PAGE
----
MATTEO: No big challenges. I think it was more mental, especially in bad weather. Worrying about something failing on the boat, because you are so far away from civilisation. But no really big challenges. There is always something that is breaking down, and you have to always be aware, checking everything. We always had spare parts, but you have to improvise a lot because you have no proper tools sometimes. They are the challenges. We also had the headsail rip, so we had to take it down, fix it in bad weather (3 or 4 metre waves). But I guess that is one of the biggest challenges. Something can always go wrong in a boat.
ISABEL: Which island had the friendliest people?
Fiji, by far. Tonga also. Fijians are the friendliest people I have ever met. They were always greeting us with a smile. When we left, the people gathered and sang us traditional Fijian songs. All the people came to sing to us as we were leaving; waiters, gardeners, whatever, they all left their jobs to sing for us.
MATTEO: What about the best food?
That’s a hard one. I’d say between Fiji and New Caledonia. There’s a big Indian influence on Fiji, kind of a mix of culture which makes it really special and unique. It’s mostly fish, roots (taro), coconuts. Really simple food from the islands. But I was mostly cooking, so I didn’t try a lot foods on the islands. It’s kind of like a dream and I keep thinking, was it real? New Caledonia and Fiji probably stood out though for the best food.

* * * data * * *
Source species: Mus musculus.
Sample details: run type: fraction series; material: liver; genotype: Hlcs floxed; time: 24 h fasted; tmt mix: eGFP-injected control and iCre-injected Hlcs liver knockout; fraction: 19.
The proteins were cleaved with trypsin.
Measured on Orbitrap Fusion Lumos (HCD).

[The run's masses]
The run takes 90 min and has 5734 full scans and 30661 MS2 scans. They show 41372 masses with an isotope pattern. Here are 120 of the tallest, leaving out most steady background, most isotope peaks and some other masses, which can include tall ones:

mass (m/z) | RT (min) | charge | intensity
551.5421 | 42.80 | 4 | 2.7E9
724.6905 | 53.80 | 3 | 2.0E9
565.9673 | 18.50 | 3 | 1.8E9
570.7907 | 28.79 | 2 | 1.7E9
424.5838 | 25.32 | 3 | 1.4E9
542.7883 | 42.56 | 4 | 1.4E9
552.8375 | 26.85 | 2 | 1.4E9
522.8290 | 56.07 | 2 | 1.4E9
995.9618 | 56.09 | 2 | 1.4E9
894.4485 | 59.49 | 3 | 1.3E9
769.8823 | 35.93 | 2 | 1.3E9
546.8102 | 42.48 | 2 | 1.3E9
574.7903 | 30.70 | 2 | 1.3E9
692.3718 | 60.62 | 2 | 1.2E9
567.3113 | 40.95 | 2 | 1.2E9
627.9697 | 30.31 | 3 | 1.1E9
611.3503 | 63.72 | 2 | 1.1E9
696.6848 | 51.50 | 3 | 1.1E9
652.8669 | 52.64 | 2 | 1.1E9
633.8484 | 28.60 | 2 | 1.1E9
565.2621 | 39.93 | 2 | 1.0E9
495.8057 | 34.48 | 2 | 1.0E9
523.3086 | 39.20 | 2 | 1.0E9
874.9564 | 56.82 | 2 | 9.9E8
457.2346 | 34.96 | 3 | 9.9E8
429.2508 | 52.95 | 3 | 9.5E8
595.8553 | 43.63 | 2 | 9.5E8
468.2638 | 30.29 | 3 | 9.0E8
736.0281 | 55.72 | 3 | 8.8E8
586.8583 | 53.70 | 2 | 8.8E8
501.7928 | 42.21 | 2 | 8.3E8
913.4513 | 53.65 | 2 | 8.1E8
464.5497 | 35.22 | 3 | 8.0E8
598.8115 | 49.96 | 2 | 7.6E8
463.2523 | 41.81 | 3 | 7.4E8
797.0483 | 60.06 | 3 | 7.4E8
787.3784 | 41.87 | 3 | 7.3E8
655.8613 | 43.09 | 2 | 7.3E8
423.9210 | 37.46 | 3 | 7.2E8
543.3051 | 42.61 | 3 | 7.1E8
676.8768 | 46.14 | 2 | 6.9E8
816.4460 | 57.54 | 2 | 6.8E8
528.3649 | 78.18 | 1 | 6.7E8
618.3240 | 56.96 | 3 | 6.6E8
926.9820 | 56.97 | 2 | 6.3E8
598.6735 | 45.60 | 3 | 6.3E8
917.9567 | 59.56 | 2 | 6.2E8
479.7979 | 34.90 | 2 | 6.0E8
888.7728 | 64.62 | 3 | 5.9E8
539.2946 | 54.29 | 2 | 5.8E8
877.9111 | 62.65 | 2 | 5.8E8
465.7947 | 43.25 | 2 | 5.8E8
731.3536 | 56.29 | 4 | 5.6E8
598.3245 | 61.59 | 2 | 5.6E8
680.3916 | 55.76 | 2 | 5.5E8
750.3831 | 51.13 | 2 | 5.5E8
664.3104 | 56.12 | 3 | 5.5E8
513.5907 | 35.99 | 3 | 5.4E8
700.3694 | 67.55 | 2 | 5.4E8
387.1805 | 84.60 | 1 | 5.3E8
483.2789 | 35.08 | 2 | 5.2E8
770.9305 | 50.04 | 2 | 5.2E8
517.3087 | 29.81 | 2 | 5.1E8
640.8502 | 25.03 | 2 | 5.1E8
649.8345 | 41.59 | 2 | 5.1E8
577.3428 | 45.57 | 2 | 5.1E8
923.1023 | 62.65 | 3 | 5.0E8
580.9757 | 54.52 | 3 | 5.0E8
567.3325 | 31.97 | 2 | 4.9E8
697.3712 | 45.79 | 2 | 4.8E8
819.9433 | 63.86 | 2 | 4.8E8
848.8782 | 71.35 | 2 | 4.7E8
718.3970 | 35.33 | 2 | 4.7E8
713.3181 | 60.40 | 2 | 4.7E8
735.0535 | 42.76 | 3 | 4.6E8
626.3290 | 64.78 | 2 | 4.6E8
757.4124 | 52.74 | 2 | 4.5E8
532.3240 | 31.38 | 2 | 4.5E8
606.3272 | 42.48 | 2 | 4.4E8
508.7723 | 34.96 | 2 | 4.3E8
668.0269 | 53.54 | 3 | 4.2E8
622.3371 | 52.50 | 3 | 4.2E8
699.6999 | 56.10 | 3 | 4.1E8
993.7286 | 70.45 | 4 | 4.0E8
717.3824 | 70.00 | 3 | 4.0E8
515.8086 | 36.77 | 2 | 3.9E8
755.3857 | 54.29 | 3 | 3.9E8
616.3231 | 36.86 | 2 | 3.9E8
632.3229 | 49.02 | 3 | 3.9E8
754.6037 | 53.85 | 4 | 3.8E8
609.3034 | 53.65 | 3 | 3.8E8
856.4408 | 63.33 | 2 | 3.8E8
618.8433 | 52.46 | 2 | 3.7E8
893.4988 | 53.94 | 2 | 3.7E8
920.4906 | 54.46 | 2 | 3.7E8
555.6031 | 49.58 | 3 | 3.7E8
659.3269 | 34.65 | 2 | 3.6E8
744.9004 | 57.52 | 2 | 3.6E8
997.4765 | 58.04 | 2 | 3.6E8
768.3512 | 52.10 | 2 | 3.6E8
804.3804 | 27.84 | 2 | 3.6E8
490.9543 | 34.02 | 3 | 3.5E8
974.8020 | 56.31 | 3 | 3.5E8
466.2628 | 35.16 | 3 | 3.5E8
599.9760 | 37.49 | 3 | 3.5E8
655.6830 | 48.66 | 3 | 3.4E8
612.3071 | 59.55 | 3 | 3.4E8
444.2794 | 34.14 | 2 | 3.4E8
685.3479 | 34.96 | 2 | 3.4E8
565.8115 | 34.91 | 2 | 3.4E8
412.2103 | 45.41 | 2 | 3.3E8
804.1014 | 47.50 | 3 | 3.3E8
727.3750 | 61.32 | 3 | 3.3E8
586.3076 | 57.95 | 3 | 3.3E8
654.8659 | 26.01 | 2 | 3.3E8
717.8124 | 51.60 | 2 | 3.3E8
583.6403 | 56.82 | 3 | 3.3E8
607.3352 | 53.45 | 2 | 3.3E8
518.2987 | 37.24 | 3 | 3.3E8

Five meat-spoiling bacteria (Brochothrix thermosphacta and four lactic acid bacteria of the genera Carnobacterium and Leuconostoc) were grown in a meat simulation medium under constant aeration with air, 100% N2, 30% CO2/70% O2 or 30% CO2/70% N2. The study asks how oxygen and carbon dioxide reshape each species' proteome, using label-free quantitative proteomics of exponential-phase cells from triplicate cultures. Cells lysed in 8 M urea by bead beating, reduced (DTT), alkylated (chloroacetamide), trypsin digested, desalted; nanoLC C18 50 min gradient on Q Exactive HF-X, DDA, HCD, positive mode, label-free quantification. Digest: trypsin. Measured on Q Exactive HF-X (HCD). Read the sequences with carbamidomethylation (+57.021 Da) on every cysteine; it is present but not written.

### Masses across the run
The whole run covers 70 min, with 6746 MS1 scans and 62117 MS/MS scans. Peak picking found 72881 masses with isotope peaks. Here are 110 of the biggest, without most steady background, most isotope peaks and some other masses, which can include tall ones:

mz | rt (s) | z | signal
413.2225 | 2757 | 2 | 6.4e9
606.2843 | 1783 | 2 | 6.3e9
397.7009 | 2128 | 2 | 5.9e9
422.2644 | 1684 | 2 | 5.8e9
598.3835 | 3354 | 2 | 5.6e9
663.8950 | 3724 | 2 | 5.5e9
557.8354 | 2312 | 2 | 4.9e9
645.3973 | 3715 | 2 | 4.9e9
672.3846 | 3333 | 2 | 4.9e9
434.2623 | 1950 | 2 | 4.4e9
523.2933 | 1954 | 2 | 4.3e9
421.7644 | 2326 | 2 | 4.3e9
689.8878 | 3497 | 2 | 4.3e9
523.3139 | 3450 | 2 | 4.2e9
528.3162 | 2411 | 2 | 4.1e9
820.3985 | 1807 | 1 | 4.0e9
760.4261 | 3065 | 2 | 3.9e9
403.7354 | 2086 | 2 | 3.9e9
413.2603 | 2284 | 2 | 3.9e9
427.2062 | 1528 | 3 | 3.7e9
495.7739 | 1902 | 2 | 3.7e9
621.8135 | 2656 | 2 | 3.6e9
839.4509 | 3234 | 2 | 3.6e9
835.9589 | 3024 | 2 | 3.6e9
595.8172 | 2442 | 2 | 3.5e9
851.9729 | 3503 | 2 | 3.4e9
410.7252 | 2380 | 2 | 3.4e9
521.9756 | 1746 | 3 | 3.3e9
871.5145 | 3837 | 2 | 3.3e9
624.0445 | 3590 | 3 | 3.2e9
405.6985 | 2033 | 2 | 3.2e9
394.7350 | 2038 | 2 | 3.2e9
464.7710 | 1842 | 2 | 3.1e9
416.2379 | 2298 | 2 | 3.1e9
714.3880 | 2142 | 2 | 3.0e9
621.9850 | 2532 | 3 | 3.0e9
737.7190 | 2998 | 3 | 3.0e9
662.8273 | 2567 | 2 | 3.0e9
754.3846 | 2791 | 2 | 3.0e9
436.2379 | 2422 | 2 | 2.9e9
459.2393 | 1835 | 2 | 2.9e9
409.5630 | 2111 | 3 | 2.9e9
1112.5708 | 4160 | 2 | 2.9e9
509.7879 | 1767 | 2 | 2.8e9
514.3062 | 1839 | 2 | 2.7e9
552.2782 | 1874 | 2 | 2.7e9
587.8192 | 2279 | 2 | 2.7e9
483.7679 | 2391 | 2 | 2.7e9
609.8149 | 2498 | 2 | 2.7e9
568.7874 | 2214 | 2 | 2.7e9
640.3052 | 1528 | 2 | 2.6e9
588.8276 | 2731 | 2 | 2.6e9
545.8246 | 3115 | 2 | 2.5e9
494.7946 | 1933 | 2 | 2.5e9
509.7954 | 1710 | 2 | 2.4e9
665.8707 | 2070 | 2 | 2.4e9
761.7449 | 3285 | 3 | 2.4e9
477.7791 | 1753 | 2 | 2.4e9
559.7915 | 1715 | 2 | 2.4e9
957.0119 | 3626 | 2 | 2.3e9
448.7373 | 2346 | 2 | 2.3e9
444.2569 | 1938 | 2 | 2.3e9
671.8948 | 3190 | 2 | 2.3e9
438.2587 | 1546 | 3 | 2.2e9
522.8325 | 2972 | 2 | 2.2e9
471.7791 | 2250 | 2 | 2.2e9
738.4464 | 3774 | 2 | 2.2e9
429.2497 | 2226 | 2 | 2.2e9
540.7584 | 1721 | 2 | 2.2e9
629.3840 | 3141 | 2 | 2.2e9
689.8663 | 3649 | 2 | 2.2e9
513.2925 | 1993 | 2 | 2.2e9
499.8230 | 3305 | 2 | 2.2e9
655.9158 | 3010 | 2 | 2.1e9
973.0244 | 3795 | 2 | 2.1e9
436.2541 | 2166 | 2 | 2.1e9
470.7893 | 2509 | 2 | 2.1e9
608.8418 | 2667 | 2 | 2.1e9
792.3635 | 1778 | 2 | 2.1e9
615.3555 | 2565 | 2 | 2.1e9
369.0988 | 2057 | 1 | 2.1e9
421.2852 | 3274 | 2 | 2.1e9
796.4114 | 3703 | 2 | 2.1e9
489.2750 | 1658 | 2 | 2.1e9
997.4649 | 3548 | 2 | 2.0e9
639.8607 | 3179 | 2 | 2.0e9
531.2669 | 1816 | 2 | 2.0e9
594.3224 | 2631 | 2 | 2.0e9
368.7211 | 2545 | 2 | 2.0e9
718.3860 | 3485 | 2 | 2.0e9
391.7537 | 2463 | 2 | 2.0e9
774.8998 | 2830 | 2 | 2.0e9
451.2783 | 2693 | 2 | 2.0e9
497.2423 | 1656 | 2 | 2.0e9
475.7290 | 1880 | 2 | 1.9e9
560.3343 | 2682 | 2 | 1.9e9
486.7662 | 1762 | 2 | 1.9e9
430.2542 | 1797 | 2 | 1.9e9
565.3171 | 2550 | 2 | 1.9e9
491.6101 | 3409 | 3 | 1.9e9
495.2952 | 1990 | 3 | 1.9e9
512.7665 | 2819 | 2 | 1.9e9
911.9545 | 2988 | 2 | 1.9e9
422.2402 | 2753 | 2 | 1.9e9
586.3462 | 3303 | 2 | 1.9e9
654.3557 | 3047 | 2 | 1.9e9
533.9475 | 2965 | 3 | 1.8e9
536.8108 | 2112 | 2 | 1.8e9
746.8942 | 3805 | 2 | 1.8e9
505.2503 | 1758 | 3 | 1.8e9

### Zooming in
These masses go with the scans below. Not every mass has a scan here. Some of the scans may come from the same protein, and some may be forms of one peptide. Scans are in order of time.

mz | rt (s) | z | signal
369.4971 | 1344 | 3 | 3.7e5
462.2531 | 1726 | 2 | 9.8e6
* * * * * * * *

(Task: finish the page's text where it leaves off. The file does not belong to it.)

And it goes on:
ISABEL: Which island was the most beautiful?
MATTEO: Ooh, that’s another good question. They are all beautiful. What I would say that was outstanding was the marine life in New Caledonia, because there was lots of sea life around. Like whales swimming around the boats, sharks, dolphins. But they are all beautiful.
ISABEL: What is something that most people don’t realise about long term sailing?
MATTEO: That it’s not a holiday. It’s like working on a ship. The less people on the boat, the more work. You have to check everything, look at the weather, and always be on guard. You always need someone on watch (in the cockpit). There is also a big gap if you are the owner or if you are the crew, economically. The owner of the boat has bigger responsibilities and looks after the boat and everything. But it’s not just about money (on having a boat), it’s also mental. It’s really demanding.
ISABEL: What are your future sailing plans? Where would you like to sail next?
MATTEO: The idea is to get more miles and more qualifications. I want to get into the industry and work as a professional crew member. It’s not really about the ‘destination’, it’s more than that. It’s about having a boat, because it’s like having a family. No matter where you are going when you are sailing, it’s still work and so it’s nice being part of a family.
ISABEL: What advice would you give someone planning a long sailing trip?
Be informed. Because it’s seasonal, learning the terminology and so on. Trying to match the crew to the captain, because it’s really personal and you’re together 24/7. It’s like living in someone’s house, where you are a guest that is helping out. You don’t really have a lot of ‘rights’, so you have to behave and go along with the captain. And also never expect a free ride, especially when you don’t have much experience in sailing. But I would say, if it’s something you really want to do, definitely do it. It’s not so much about the destinations, but about the travelling, like someone choosing to walk across Australia, as an example. It’s a lifestyle and it’s an attitude. Sailing is not rocket science, but if you have to right attitude and determination, anyone can choose to do it
To read more of Matteo’s adventures, check out his girlfriend’s blog on at http://leoliebhaberin.blogsport.de/